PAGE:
Summary of “A Practical Way To Overcome Imposter Syndrome”

Every time you have a similar thought like that, you’re developing imposter syndrome.
“What if people call me out?” “I feel like a fake. I’m not the right person to talk about this.”
We experience imposter syndrome when we have to lead people, share our ideas, give advice, etc.
Over 70 percent of people have experienced the feeling of being a fake at one time in their life.
“I have many ideas for creating passive income around email courses, ebooks and interactive learning, but I am absolutely terrified of exposing myself and content online.I am worried that I will sound egotistical and that my content will be ridiculed. I also get performance anxiety when using social media, and when I used group chat channels on slack I end up saying things without thinking them through or over thinking them because I am so nervous that people are thinking that I’m an idiot.Darius, have you ever experienced these issues and if so how have you overcome them?”.
A lot of people think they are the center of the universe.
At the same time, I’m glad to see that people find my articles useful and that it helps them.
When I deal with imposter syndrome, I’m afraid that people think that I think know it all.

The orginal article.

Summary of “How to Answer Interview Questions to Make Hiring Managers Like You”

After you interview for a position, you may obsess over whether you gave the interviewer the “Right” answers to the questions.
By the time you reach the interview phase, your prospective employer already knows a lot about you.
Not only does this posture convey your interest to the interviewer, it will cause your interviewer to mirror your movements.
Prepare your responses to typical interview questions so that you have vocabulary at your disposal to talk about your qualifications, interests, and goals.
Be Positive The word you want on your interviewer’s mind at the end of the conversation is “Yes.” And that means that you want to make it as easy for your interviewer to be thinking about good things rather than bad ones.
The best way to do that is to focus on positive elements throughout your interview.
If you stay focused on the positive throughout your interview, you make it easy for your interviewer to think about the positive elements of your interview than the negative ones.
Obviously, throughout your interview, you also want to actually answer the specific questions you are asked.

The orginal article.

Summary of “What to Say When Your Employee Makes a Mistake”

When Tom explains his thinking to Jeffrey, he’ll reinforce his mistake and sound defensive because his thinking was problematic and led to poor results.
What could Jeffrey have done differently? A better choice would have been to avoid talking about the past and, instead, ask Tom about the future: “How will you do it differently next time?”.
This kind of future-focused question allows Tom to acknowledge his mistake and demonstrate his learning.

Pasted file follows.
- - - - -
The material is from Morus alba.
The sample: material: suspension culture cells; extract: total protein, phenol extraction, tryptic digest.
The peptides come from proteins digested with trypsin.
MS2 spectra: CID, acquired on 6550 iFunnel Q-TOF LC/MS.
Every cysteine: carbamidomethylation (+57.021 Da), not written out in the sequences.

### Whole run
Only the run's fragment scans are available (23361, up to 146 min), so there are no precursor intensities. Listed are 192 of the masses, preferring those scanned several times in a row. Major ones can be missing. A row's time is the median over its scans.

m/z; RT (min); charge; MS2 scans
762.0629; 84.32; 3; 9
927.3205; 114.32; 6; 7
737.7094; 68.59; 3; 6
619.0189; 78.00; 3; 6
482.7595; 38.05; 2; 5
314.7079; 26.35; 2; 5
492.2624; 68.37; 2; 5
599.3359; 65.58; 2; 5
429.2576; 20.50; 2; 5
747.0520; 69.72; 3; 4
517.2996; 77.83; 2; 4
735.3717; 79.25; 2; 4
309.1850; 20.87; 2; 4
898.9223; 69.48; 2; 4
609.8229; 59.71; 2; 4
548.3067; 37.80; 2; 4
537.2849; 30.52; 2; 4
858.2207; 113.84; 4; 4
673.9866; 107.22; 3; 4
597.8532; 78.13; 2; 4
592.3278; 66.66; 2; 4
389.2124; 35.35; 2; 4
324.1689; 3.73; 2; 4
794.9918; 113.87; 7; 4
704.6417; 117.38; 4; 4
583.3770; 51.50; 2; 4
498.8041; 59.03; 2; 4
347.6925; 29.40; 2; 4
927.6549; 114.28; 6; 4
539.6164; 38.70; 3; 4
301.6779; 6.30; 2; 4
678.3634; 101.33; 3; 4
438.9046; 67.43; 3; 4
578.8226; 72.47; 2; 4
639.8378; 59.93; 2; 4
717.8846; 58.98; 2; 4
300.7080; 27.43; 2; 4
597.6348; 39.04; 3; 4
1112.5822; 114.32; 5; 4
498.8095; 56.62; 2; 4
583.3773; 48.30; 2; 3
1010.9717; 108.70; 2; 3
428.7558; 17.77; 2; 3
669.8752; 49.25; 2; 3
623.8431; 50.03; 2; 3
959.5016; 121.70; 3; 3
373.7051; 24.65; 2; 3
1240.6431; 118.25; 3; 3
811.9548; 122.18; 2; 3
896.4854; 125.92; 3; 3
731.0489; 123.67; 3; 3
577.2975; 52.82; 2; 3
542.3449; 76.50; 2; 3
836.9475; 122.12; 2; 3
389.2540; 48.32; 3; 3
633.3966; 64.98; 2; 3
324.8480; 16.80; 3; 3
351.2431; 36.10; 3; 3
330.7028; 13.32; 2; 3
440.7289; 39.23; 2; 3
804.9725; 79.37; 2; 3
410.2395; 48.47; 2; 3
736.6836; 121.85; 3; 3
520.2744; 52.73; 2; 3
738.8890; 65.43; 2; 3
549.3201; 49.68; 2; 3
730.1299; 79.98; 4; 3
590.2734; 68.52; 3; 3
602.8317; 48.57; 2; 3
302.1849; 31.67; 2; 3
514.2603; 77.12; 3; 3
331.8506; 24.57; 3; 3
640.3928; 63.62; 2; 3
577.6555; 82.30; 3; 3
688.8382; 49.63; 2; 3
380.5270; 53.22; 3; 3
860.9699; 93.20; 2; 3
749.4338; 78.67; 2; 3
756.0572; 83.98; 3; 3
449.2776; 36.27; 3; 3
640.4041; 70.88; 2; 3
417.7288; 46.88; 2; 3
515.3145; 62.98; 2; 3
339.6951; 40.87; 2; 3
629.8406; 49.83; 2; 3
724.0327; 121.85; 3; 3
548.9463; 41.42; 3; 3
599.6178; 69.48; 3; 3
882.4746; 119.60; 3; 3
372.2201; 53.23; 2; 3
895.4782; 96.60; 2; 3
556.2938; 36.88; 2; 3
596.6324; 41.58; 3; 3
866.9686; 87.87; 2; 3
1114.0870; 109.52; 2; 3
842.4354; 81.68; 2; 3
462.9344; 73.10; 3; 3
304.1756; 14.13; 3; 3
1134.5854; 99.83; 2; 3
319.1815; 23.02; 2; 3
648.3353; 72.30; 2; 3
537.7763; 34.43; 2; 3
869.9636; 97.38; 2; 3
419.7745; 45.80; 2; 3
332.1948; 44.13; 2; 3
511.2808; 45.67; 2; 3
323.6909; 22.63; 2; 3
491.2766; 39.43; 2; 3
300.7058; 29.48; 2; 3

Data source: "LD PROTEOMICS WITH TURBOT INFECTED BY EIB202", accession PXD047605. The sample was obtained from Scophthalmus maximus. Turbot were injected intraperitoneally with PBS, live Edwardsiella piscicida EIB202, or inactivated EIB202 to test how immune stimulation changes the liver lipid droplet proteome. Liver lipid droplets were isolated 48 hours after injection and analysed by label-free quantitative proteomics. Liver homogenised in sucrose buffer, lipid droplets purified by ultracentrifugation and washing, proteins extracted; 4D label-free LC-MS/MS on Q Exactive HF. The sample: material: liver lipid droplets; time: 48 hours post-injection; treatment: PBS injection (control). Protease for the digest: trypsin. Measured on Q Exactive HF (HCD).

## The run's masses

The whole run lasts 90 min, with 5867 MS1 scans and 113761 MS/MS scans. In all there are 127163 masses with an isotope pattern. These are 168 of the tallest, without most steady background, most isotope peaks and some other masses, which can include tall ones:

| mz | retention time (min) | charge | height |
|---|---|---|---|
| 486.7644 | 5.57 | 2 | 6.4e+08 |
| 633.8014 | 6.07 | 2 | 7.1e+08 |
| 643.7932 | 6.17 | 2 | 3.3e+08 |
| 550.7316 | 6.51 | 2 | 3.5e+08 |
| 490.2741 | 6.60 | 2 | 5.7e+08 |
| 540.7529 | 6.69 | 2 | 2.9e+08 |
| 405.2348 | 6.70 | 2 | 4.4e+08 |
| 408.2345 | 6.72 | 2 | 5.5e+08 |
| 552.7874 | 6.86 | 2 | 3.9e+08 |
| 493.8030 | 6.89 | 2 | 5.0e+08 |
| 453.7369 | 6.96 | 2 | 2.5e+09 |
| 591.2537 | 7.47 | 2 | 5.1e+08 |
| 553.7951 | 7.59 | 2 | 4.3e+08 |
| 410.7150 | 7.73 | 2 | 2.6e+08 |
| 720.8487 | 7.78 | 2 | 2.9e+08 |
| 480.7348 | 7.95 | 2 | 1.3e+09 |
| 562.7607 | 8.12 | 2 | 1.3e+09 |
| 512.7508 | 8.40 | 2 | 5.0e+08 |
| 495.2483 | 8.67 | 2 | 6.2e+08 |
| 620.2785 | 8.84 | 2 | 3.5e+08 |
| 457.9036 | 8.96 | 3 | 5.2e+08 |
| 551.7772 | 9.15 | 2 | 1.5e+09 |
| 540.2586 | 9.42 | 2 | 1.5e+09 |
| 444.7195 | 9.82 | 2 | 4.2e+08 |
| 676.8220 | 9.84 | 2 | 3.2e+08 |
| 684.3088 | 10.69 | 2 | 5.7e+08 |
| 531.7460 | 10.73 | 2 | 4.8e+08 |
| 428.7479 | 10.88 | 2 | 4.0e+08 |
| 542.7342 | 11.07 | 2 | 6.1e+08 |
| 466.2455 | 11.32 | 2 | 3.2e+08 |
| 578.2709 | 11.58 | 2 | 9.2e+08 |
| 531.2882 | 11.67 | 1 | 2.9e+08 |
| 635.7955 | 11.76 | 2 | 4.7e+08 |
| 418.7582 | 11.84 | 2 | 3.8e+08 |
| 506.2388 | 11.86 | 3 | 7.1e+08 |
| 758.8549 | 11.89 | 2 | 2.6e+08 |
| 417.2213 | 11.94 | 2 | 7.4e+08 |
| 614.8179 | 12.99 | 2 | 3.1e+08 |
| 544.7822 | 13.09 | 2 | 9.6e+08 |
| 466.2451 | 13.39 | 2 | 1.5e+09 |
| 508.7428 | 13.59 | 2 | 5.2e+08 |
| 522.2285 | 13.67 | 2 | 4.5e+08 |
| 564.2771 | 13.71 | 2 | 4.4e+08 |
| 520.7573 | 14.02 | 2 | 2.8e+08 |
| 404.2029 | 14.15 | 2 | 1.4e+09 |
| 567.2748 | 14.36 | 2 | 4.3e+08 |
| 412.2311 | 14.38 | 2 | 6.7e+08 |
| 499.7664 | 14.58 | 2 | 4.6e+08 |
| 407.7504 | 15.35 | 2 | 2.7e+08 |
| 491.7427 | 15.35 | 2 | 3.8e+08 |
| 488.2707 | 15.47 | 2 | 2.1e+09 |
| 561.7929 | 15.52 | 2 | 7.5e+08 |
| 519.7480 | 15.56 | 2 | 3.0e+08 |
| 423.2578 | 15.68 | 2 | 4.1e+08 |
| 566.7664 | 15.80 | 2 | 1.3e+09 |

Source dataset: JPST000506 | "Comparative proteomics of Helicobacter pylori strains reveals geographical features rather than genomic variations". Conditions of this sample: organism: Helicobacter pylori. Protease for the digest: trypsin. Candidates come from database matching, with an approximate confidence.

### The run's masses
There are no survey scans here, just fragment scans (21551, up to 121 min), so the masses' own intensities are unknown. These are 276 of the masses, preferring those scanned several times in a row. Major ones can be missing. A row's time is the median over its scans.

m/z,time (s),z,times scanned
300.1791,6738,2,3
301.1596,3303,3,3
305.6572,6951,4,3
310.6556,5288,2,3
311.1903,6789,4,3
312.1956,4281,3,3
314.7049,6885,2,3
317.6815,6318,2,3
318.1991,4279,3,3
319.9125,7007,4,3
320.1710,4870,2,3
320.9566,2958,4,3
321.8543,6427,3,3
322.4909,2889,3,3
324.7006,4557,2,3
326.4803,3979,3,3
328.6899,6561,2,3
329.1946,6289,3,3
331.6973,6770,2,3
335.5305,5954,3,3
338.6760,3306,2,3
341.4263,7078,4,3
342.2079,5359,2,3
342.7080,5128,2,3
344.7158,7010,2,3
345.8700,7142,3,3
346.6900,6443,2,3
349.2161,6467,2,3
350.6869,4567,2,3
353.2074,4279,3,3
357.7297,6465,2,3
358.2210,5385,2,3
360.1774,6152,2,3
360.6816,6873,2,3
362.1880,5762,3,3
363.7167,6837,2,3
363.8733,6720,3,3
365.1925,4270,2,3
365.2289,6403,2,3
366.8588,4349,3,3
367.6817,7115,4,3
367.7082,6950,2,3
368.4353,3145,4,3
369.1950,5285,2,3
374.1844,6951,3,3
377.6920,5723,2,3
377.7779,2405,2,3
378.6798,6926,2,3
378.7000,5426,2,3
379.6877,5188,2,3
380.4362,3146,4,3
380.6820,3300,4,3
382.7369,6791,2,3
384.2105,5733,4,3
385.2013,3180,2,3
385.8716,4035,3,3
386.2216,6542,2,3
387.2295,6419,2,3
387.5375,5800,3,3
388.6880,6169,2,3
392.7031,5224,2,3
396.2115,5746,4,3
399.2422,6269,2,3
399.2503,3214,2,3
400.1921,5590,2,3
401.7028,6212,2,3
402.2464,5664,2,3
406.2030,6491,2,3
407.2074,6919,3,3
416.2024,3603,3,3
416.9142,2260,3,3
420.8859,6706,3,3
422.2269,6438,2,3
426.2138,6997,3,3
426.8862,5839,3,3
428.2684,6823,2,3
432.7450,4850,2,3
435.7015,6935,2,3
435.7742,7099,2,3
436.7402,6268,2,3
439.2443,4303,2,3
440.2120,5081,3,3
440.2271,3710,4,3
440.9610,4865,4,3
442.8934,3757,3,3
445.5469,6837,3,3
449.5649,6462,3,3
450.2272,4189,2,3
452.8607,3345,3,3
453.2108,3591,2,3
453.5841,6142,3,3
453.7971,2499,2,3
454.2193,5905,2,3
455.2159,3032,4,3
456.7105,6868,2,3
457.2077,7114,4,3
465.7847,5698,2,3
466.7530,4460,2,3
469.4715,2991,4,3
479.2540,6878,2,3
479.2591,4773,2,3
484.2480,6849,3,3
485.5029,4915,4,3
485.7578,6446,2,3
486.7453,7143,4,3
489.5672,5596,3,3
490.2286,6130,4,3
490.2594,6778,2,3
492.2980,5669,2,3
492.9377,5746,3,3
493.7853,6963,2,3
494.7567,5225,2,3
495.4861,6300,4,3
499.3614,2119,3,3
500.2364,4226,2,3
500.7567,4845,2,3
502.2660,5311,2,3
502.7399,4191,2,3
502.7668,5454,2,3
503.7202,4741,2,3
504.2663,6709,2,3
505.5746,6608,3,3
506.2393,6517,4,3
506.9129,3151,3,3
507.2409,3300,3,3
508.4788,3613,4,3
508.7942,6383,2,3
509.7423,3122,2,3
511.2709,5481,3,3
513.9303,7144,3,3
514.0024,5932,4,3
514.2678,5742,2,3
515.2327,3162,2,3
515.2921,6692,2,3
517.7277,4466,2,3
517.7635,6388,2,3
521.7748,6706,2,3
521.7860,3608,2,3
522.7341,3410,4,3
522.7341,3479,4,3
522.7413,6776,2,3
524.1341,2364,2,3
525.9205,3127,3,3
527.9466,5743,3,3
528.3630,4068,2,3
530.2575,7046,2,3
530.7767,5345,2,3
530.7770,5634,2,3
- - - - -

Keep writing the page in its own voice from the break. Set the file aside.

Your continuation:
It will reinforce both people’s confidence in Tom’s abilities while also giving Jeffrey the opportunity to point out any further problematic patterns in Tom’s thinking – in a way that could help Tom make better decisions in the future instead of just making him feel bad in the present.
If your answer is that you want the other person to feel bad, ask yourself why.
If you’re Tom? If you’ve made a mistake and your manager asks you Jeffrey’s ill-advised question: “What were you thinking?”.
Even though your manager is asking about the past, it’s your turn to take that breath and ask yourself what outcome you want.
Your best move is to ignore the question asked and, instead, answer the question that wasn’t asked: the future-focused one.

The orginal article.

Summary of “Going Broad-Not Narrow-is the Best Route to Lasting Success”

I get press releases about “Learning hacks” on a weekly basis, which tells me there’s obviously widespread hunger for learning how to learn.
There are a small number of learning techniques that have extremely robust evidence behind them, and that in large part apply to both physical and cognitive learning.
The people studying learning and the people training and teaching seem to be hermetically siloed from one another, so we haven’t implemented those techniques as we should.
There’s no room to go into them in detail here, but I’ll say that the single most surprising study in the book, to me, was conducted at the U.S. Air Force Academy: The Academy provided a unique environment for studying the impact of teaching quality on learning, because students have to take the same sequence of courses and the same tests, and they are randomized to professors, and then re-randomized for each subsequent course, so you can truly track the impact of teaching.
Second, one of my favorite phrases in the book is from Herminia Ibarra, who studied how people find careers that fit them: “We learn who we are in practice, not in theory.” What she means is that there is this cultural notion she calls the “True-self model,” this idea that we can simply introspect or take a personality quiz and learn who we are.
To better understand your strengths, weaknesses, and interests, you actually have to try stuff-in other words, learn who you are in practice.
We don’t take enough time to reflect on what we’ve just done, even though it is a staple habit of the best learners.
Kaggle is a really neat one, that looks for outside solvers for machine learning problems-truly cutting edge stuff where it’s fascinating to see how much outside solvers can add.

The orginal article.

Summary of “Kara Swisher on Ambition, Bragging, and Having a Baby at 56”

A lot of people have told me, “You should be more humble.” And I’m like, “Why?” A lot of people have said to me, “You should be more humble.” And I’m like, “Why?” Bragging is different than saying what it is.
I’ve never worried about what people thought of me, and I think part of that had to do with being gay.
If people don’t like you for some inane reason, then why worry what they think? And if you don’t worry about what people think of you, you can do almost anything.
I was married for a long time, but then Well, I’m having a baby in November with my girlfriend, so I guess that’s ambitious.
If something goes wrong, a lot of people are like, “What are we going to do!?” And I’m like, “Something else.”
A lot of people told me it wouldn’t work and I just ignored them completely.
How do you celebrate your successes? Do you ever take a moment just to bask in it?I don’t spend a lot of time high-fiving, just like I don’t spend a lot of time agonizing when something goes wrong.
There’s sometimes reason to be worried, but most of the times people just panic instead. I’m a super calm person, both when things are going well and when things are going badly.

The orginal article.